Michael E. Papka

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Blood clots are ready for their close-up

Leopold Grinberg of Brown University and an international team of researchers have used three of the world’s fastest supercomputers to create a detailed and sophisticated model of clot formation in an aneurism — a bulging of a vessel wall as it fills with blood. Grinberg’s team used magnetic resonance imaging (MRI) data taken from a patient with an aneurism to create a realistic model of the major arteries in the patient’s neck and brain and more than 300,000 computer processors to simulate a rupture of the aneurism, blood flow through the system, and formation of a clot.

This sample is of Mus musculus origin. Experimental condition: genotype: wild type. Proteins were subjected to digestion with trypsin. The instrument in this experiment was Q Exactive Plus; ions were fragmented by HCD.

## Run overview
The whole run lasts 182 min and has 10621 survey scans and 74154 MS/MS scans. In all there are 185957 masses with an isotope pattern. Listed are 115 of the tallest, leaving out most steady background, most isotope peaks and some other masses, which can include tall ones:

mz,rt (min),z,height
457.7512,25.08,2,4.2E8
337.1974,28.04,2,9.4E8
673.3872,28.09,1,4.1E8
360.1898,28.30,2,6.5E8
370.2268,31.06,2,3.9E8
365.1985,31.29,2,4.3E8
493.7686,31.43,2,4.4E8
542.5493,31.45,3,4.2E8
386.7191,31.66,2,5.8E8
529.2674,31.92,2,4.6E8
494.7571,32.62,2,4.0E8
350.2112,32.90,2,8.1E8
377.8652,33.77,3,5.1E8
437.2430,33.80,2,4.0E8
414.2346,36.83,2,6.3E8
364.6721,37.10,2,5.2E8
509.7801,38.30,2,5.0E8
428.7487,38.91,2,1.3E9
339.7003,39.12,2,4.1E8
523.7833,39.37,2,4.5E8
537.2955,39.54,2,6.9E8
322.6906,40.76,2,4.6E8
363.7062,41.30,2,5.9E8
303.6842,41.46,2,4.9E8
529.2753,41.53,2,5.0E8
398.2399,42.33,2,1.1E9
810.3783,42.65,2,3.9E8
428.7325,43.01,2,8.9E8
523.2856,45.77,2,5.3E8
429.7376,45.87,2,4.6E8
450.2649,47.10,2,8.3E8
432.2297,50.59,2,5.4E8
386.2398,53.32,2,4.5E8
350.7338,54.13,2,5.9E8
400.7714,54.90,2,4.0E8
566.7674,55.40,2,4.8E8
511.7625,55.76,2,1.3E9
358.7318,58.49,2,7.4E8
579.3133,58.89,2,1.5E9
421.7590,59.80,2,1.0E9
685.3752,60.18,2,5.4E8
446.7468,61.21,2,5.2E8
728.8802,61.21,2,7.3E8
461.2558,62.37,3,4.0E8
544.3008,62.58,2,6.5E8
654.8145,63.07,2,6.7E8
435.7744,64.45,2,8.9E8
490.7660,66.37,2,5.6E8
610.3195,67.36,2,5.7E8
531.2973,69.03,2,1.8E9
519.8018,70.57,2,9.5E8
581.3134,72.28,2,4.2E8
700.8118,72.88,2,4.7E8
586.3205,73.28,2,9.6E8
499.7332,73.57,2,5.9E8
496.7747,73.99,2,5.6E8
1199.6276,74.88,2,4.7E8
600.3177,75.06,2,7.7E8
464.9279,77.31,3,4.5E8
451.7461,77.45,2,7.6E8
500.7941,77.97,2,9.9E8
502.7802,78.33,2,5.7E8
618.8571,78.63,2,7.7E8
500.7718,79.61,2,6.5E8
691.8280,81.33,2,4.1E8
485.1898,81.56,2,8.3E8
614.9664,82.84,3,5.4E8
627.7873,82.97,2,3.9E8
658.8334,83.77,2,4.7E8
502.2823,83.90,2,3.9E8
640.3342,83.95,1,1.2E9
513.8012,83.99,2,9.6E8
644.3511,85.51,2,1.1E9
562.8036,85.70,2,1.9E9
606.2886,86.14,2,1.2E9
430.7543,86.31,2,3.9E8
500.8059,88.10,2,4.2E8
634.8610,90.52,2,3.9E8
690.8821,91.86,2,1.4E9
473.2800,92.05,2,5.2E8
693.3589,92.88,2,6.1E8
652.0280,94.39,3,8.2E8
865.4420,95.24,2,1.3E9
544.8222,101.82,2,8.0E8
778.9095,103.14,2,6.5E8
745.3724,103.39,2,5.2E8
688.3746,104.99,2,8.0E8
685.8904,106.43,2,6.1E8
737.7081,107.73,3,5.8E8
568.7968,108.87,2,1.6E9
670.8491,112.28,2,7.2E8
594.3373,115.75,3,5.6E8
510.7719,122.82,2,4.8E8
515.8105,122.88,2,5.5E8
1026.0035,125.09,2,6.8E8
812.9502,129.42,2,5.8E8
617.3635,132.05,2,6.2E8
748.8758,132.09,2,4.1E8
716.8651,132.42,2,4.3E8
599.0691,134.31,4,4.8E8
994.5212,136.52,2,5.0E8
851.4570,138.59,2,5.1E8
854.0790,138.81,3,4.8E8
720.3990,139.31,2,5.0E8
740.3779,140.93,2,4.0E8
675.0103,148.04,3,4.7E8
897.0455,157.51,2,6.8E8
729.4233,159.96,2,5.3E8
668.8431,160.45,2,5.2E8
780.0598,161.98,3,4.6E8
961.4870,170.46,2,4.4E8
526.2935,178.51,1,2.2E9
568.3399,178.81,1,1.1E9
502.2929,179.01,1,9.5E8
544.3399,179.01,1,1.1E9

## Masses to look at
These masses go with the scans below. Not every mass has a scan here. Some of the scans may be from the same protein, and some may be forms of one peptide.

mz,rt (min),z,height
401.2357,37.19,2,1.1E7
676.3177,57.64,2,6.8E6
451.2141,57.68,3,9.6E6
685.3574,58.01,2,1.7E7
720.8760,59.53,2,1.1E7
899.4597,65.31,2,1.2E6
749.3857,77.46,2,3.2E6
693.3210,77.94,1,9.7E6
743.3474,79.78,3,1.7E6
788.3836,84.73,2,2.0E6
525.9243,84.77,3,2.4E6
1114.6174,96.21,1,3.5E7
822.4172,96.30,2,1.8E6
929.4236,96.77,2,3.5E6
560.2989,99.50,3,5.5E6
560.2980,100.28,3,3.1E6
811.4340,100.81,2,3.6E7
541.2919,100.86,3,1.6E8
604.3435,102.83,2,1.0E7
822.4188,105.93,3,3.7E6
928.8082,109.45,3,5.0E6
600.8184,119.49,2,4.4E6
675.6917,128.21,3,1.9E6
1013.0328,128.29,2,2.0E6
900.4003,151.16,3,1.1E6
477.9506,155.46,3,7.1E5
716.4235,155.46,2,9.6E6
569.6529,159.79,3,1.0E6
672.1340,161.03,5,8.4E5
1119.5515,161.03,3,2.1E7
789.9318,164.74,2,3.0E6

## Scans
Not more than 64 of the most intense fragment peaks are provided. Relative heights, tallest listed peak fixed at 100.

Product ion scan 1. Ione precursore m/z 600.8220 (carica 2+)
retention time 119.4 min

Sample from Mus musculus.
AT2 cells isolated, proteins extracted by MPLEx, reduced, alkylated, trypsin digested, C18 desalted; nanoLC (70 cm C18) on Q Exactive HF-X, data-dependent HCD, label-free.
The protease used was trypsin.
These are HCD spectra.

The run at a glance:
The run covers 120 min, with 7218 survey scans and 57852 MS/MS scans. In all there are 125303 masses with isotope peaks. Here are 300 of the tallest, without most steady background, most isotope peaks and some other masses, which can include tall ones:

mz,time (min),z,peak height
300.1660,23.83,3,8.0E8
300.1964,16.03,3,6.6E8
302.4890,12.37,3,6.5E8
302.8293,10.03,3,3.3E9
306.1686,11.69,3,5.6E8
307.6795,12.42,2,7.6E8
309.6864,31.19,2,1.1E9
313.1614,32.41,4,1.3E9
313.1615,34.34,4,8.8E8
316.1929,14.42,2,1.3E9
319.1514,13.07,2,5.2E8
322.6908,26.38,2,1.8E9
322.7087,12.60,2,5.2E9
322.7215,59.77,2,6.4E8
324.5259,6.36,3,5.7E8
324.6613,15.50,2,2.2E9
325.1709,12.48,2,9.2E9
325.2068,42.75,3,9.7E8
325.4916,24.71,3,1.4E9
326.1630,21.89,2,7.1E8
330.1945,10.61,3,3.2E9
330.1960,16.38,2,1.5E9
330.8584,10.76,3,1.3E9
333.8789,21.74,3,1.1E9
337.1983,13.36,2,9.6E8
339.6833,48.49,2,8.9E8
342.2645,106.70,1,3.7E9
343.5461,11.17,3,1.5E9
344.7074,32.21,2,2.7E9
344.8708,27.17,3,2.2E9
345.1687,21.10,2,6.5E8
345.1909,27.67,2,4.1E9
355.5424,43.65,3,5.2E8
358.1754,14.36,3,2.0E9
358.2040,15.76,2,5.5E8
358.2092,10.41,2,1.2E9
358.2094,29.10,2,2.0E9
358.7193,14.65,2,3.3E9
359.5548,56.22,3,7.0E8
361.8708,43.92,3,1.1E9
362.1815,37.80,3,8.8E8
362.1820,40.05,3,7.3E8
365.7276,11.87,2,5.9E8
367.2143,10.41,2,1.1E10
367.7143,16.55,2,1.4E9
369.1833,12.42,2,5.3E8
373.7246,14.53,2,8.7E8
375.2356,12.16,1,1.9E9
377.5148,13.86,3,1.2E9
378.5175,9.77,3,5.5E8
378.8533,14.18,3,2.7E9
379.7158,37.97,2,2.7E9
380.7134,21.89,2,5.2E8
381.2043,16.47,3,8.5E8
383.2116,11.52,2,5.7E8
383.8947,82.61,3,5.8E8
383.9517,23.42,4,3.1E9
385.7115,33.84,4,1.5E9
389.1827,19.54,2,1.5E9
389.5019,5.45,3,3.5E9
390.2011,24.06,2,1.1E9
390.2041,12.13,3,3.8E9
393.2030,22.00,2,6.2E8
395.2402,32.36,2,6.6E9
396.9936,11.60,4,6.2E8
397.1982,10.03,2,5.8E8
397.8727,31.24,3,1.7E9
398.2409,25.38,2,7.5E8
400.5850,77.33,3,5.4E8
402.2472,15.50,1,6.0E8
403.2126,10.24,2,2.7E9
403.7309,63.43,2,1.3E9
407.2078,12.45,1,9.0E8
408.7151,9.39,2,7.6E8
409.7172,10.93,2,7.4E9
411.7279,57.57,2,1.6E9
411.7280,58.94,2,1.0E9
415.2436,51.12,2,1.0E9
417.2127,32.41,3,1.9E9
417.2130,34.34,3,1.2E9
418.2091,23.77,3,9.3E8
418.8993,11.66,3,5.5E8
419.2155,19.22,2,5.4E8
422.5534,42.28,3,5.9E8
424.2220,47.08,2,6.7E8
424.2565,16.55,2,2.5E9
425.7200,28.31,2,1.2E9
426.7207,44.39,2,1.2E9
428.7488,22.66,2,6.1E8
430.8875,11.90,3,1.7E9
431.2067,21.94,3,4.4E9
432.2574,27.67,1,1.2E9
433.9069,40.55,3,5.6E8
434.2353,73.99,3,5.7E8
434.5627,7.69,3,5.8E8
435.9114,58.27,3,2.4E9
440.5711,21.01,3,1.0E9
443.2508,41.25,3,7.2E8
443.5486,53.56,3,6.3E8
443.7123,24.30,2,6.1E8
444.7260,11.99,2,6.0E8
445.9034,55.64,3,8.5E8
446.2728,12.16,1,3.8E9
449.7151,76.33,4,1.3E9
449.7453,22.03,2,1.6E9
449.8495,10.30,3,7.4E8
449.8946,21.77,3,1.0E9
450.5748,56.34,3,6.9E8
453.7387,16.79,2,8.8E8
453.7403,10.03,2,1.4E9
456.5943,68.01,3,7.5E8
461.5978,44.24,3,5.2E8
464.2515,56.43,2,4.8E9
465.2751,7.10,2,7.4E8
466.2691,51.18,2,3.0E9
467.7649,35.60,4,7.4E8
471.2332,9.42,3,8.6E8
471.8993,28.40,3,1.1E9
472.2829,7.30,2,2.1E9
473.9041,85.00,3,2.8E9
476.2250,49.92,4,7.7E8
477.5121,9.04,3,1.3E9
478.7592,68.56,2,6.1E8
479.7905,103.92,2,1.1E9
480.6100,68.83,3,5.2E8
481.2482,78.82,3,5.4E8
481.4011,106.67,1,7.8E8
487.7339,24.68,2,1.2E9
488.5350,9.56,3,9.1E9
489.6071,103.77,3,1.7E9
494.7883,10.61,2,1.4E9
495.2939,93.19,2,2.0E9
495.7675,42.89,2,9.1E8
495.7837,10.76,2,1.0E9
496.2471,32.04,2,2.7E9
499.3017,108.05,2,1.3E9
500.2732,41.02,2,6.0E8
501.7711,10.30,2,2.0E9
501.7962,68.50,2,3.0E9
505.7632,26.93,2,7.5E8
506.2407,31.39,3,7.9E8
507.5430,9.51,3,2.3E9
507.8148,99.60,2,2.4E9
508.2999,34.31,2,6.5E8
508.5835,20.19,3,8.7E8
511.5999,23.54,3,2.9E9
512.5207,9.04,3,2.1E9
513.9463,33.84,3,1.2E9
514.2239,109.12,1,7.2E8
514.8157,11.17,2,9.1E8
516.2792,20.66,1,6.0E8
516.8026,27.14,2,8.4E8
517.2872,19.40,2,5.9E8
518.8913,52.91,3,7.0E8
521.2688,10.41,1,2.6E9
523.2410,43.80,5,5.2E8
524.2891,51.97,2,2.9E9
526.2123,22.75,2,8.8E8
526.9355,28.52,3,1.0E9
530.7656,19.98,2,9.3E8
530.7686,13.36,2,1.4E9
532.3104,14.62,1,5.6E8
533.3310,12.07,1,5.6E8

Creating accurate, real-time computer simulations of how blood clots work—and the role they play in medical emergencies—could, in the future, dramatically improve the way that doctors predict the risk of damaging clots and treat the damage incurred by strokes and heart attacks. [Slideshow]